It is that time of the year when with every passing day one gets to learn about the gradually increasing number of people being reported with or even succumbing to the complications of Swine flu. Russia, Ukraine, Syria, Scotland, India, Iran and now Pakistan have reported growing number of cases in the last few weeks. H1N1, the relatively recent, Influenza sub-type A virus became synonymous with Swine flu since 2009 when the World Health Organisation (WHO) declared the disease as a pandemic. Many other strains cropped up since then including H1N2, H2N1, H3N1, H3N2 and H2N3. In August 2010, the pandemic was declared as over and the virus was deemed to return and affect globally as a seasonal flu virus.

Due to its name it leaves one curious how it occurs in Pakistan — a pre-dominantly Muslim country. The fact is that though it did originate from the pig which got infected with the strain of the influenza virus transferred from different hosts like birds or human beings, the virus then underwent some changes before it returned the human race the favour.

Thanks to the host’s origin and the route of development that includes phases within human beings, birds and pigs, different strains of influenza virus have cropped up. Every time a new strain develops the targeting medicine and vaccine needs to be modified accordingly. This primarily is the reason why in the West flu shots are recommended annually to tackle the changing strain of the virus. This is contrary to the vaccine for other diseases that may be enough for a lifetime or may just require a booster dose after every decade. The virus that we encounter as a cause of swine flu today may not come from pig and takes the human-to-human route.

There’s no need to panic but if symptoms persist it’s better to consult a physician

How it is spread, symptoms and who is at risk?

The swine flu spreads quickly via contaminated nasal droplets through the air we breathe in. It may get into our system from eyes, mouth, nose and throat. Being in large congested crowds or travelling to those areas where people were recently exposed to the flu increases one’s chances of bringing back the same to their loved ones.

The symptoms of swine flu are just like any other flu. Fever, stuffed or runny nose, headache, body ache, cough, sore throat, watery eyes, fatigue and nausea are some common symptoms. In some cases diarrhoea and vomiting may also occur.

People at risk includes those working in healthcare facilities due to direct exposure, or those who are more than 50 years old, younger than two years, pregnant women, those who may have asthma, may have compromised immunity system, may be on aspirin therapy or are already a patient of some chronic disease.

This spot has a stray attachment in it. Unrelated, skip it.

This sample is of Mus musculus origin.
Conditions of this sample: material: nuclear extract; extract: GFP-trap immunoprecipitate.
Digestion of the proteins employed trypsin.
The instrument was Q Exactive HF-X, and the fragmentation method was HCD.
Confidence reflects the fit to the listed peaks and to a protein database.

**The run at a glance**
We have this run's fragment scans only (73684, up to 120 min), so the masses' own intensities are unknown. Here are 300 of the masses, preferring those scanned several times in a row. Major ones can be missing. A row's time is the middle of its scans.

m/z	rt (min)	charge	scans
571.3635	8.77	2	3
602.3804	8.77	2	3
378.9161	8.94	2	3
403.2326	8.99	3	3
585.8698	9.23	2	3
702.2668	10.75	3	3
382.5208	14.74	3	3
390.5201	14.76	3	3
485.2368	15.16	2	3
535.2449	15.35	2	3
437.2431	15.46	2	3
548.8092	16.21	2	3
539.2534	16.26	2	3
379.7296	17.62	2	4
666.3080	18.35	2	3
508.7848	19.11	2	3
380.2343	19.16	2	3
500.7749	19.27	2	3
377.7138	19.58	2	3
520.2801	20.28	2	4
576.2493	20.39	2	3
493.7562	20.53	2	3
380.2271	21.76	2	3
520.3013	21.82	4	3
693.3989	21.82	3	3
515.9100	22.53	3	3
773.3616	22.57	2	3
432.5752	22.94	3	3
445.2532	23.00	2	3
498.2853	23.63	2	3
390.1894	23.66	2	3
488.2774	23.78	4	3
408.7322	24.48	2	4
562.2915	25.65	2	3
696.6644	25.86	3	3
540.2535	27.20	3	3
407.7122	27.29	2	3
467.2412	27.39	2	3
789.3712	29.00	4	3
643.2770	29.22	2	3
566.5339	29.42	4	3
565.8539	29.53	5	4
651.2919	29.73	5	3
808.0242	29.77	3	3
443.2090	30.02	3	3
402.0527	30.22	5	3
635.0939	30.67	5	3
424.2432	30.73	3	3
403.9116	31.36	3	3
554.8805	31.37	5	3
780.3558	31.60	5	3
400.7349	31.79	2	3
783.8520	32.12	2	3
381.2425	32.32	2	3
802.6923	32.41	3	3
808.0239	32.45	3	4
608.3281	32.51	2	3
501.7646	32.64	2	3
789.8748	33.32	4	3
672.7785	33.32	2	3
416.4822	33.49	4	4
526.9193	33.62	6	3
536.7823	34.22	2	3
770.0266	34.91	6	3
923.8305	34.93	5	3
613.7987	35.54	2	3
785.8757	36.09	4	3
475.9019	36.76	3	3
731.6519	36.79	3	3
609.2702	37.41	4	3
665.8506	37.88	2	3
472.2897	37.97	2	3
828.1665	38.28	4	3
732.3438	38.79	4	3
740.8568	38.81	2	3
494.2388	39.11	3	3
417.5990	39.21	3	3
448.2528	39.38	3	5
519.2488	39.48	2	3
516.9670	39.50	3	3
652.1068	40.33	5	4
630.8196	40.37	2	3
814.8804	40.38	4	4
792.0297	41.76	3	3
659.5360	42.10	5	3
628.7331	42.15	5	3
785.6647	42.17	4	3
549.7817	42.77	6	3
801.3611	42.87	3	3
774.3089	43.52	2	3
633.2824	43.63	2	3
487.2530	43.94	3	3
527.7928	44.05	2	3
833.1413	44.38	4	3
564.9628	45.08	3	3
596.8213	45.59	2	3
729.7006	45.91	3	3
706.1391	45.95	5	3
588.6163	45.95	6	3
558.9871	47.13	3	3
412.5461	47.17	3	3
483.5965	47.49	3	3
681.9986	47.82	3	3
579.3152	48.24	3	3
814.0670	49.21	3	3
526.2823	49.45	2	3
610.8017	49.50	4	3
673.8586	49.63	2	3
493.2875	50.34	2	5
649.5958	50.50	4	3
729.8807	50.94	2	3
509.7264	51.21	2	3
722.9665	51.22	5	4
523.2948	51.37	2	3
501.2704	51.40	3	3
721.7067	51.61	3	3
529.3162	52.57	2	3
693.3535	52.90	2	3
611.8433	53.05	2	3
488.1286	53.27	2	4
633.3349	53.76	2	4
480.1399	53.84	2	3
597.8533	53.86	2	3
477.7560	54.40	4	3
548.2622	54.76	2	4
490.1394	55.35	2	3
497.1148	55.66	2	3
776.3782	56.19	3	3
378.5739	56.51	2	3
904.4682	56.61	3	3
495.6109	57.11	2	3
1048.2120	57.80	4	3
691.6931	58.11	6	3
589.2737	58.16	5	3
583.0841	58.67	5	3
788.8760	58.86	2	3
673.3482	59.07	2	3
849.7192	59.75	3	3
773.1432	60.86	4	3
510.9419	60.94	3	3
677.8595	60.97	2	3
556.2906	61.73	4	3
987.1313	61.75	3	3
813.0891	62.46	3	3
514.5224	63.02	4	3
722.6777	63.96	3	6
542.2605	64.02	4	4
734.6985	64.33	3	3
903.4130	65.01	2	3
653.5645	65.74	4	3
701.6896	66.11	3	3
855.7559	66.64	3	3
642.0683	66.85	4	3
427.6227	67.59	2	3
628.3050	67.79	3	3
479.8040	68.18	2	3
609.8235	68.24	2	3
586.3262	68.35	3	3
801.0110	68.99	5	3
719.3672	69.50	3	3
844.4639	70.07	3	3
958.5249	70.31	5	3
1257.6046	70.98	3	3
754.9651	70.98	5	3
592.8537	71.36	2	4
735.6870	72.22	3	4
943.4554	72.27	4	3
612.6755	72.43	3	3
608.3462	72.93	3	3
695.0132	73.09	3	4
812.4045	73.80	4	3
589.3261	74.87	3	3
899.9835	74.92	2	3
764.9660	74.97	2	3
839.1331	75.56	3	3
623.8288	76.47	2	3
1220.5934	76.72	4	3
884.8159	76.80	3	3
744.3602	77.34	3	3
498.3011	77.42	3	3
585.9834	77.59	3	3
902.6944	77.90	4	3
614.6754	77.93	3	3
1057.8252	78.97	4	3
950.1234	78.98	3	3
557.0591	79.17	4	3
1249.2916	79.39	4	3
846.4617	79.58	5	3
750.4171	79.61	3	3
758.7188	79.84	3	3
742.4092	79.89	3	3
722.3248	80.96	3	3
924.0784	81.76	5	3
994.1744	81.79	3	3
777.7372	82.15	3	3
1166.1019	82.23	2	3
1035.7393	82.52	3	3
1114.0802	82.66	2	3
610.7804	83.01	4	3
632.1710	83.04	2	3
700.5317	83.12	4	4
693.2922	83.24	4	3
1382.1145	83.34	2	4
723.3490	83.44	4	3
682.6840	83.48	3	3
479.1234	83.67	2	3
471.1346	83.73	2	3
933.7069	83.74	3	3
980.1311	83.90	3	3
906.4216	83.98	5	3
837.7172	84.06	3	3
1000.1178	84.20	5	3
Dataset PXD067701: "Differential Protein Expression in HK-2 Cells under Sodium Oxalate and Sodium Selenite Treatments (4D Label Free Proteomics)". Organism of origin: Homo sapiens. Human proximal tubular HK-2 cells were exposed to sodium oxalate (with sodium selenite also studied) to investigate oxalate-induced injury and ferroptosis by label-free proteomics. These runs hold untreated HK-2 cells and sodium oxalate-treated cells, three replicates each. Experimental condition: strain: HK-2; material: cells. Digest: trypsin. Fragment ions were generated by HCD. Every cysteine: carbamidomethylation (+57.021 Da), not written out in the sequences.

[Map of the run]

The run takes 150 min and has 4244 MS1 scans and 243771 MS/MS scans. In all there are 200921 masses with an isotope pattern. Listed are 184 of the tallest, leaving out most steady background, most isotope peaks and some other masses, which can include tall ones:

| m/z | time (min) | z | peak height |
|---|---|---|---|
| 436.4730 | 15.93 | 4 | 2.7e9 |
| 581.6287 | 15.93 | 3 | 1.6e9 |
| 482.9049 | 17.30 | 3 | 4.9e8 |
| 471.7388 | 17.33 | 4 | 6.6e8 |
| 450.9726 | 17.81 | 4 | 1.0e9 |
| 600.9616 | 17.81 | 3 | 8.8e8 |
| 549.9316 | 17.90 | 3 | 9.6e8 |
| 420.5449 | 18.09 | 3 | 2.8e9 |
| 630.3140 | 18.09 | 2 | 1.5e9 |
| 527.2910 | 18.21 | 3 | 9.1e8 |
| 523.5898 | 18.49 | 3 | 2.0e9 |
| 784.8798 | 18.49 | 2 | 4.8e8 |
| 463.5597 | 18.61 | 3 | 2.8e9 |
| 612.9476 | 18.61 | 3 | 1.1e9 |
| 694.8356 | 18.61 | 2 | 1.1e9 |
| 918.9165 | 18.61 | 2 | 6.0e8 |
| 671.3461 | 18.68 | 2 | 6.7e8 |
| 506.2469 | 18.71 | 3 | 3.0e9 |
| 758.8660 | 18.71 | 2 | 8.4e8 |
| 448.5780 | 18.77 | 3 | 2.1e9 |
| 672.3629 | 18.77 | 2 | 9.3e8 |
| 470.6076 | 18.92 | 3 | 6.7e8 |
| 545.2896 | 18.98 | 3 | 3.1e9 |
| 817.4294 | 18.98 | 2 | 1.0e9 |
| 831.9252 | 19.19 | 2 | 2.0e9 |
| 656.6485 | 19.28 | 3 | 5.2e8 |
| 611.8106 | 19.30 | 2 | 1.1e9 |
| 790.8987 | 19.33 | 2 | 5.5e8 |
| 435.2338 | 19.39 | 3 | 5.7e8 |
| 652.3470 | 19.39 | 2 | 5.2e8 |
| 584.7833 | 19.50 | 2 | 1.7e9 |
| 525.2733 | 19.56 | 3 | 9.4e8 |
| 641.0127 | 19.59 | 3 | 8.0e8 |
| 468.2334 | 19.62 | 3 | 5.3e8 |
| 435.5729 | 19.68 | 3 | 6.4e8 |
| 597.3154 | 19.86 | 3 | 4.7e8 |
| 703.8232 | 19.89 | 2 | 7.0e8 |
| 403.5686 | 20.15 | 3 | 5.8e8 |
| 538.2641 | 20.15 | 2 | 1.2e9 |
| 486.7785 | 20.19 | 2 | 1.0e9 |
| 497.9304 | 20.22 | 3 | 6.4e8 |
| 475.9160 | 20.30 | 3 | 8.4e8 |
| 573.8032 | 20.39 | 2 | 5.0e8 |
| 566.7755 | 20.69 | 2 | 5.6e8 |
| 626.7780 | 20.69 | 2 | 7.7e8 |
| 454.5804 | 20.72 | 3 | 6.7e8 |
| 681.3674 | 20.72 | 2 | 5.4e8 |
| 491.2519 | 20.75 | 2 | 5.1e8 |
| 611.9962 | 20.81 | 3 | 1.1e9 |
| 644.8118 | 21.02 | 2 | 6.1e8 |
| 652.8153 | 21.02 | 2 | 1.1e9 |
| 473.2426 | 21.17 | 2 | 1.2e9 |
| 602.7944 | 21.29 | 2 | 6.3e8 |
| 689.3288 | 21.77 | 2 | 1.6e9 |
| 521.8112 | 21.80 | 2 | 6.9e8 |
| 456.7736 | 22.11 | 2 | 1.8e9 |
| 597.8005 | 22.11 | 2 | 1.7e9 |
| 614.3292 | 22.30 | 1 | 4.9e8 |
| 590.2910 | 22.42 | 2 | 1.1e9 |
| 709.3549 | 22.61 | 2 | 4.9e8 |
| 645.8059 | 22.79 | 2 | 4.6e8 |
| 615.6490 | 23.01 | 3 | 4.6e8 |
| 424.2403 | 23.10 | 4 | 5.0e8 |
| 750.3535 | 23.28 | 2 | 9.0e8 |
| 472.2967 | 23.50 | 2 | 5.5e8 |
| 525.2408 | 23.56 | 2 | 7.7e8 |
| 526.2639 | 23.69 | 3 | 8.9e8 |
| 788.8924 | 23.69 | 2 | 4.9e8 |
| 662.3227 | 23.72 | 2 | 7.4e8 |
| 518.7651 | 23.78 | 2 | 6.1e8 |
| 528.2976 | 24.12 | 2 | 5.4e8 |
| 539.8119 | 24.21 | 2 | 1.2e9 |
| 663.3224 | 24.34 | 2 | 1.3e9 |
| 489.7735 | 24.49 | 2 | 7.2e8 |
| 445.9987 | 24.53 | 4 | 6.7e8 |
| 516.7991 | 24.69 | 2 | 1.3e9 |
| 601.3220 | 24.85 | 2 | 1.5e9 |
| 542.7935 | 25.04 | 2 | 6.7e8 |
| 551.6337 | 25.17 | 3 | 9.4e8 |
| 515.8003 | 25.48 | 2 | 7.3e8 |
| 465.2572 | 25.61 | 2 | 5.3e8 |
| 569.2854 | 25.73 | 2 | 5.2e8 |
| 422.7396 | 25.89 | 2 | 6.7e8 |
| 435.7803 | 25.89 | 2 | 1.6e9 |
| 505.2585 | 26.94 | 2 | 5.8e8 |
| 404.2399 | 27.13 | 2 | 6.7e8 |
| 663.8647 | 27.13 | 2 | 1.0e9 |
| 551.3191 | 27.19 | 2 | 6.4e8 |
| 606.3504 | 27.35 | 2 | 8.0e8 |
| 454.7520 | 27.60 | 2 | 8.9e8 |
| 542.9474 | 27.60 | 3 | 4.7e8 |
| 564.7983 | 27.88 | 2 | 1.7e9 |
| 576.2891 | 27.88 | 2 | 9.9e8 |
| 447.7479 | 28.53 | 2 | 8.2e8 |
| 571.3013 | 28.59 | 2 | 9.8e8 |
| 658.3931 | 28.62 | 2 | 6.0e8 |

Safety and precautions

Influenza vaccination is a much neglected norm in Pakistan. Thanks to the variations and ever changing nature of the strains, the influenza vaccine shot generally covers three to four strains of influenza virus which are considered most common every year. H1N1 is also included as one of the strains being covered.

The spread of the infection can be curbed by taking care of a few basic things. Handwashing tops the list. Thorough, frequent handwash with a soap or hand sanitiser helps. Limit the exposure by avoiding congested crowds especially during outbreaks since the virus spread through nasal droplets in the common air we inhale. If already infected, then while coughing and sneezing use a disposable tissue to cover your mouth and nose to avoid the spread of droplets. A patient may limit his movement, stay back home till completely recovered and may seek help for daily chores from as few family members as possible. Rest; since sleep boosts the immunity systems and drink lots of liquid including water, juices and soups.

Swine flu is a viral infection and not a bacterial one. No antibiotics can cure it. Fever, runny nose, body aches and pain may be relieved to some extent by over the counter remedies and traditional treatments for cough, cold and flu. Usually, the symptoms subside within a week to 10 days.

If you have flu symptoms and you’re pregnant or you have a chronic disease, such as asthma, emphysema, diabetes or a heart condition, you have a higher risk of complications from the flu. Complications of swine flu may resemble severe viral pneumonia (viral and secondary bacterial pneumonia), which is the most serious complication of the flu as it can cause death. Other complications include sinus and ear infections, asthma exacerbations, and / or bronchitis.

Twitter: @Ali_Shahid82

Published in Dawn, Sunday Magazine, January 31st, 2016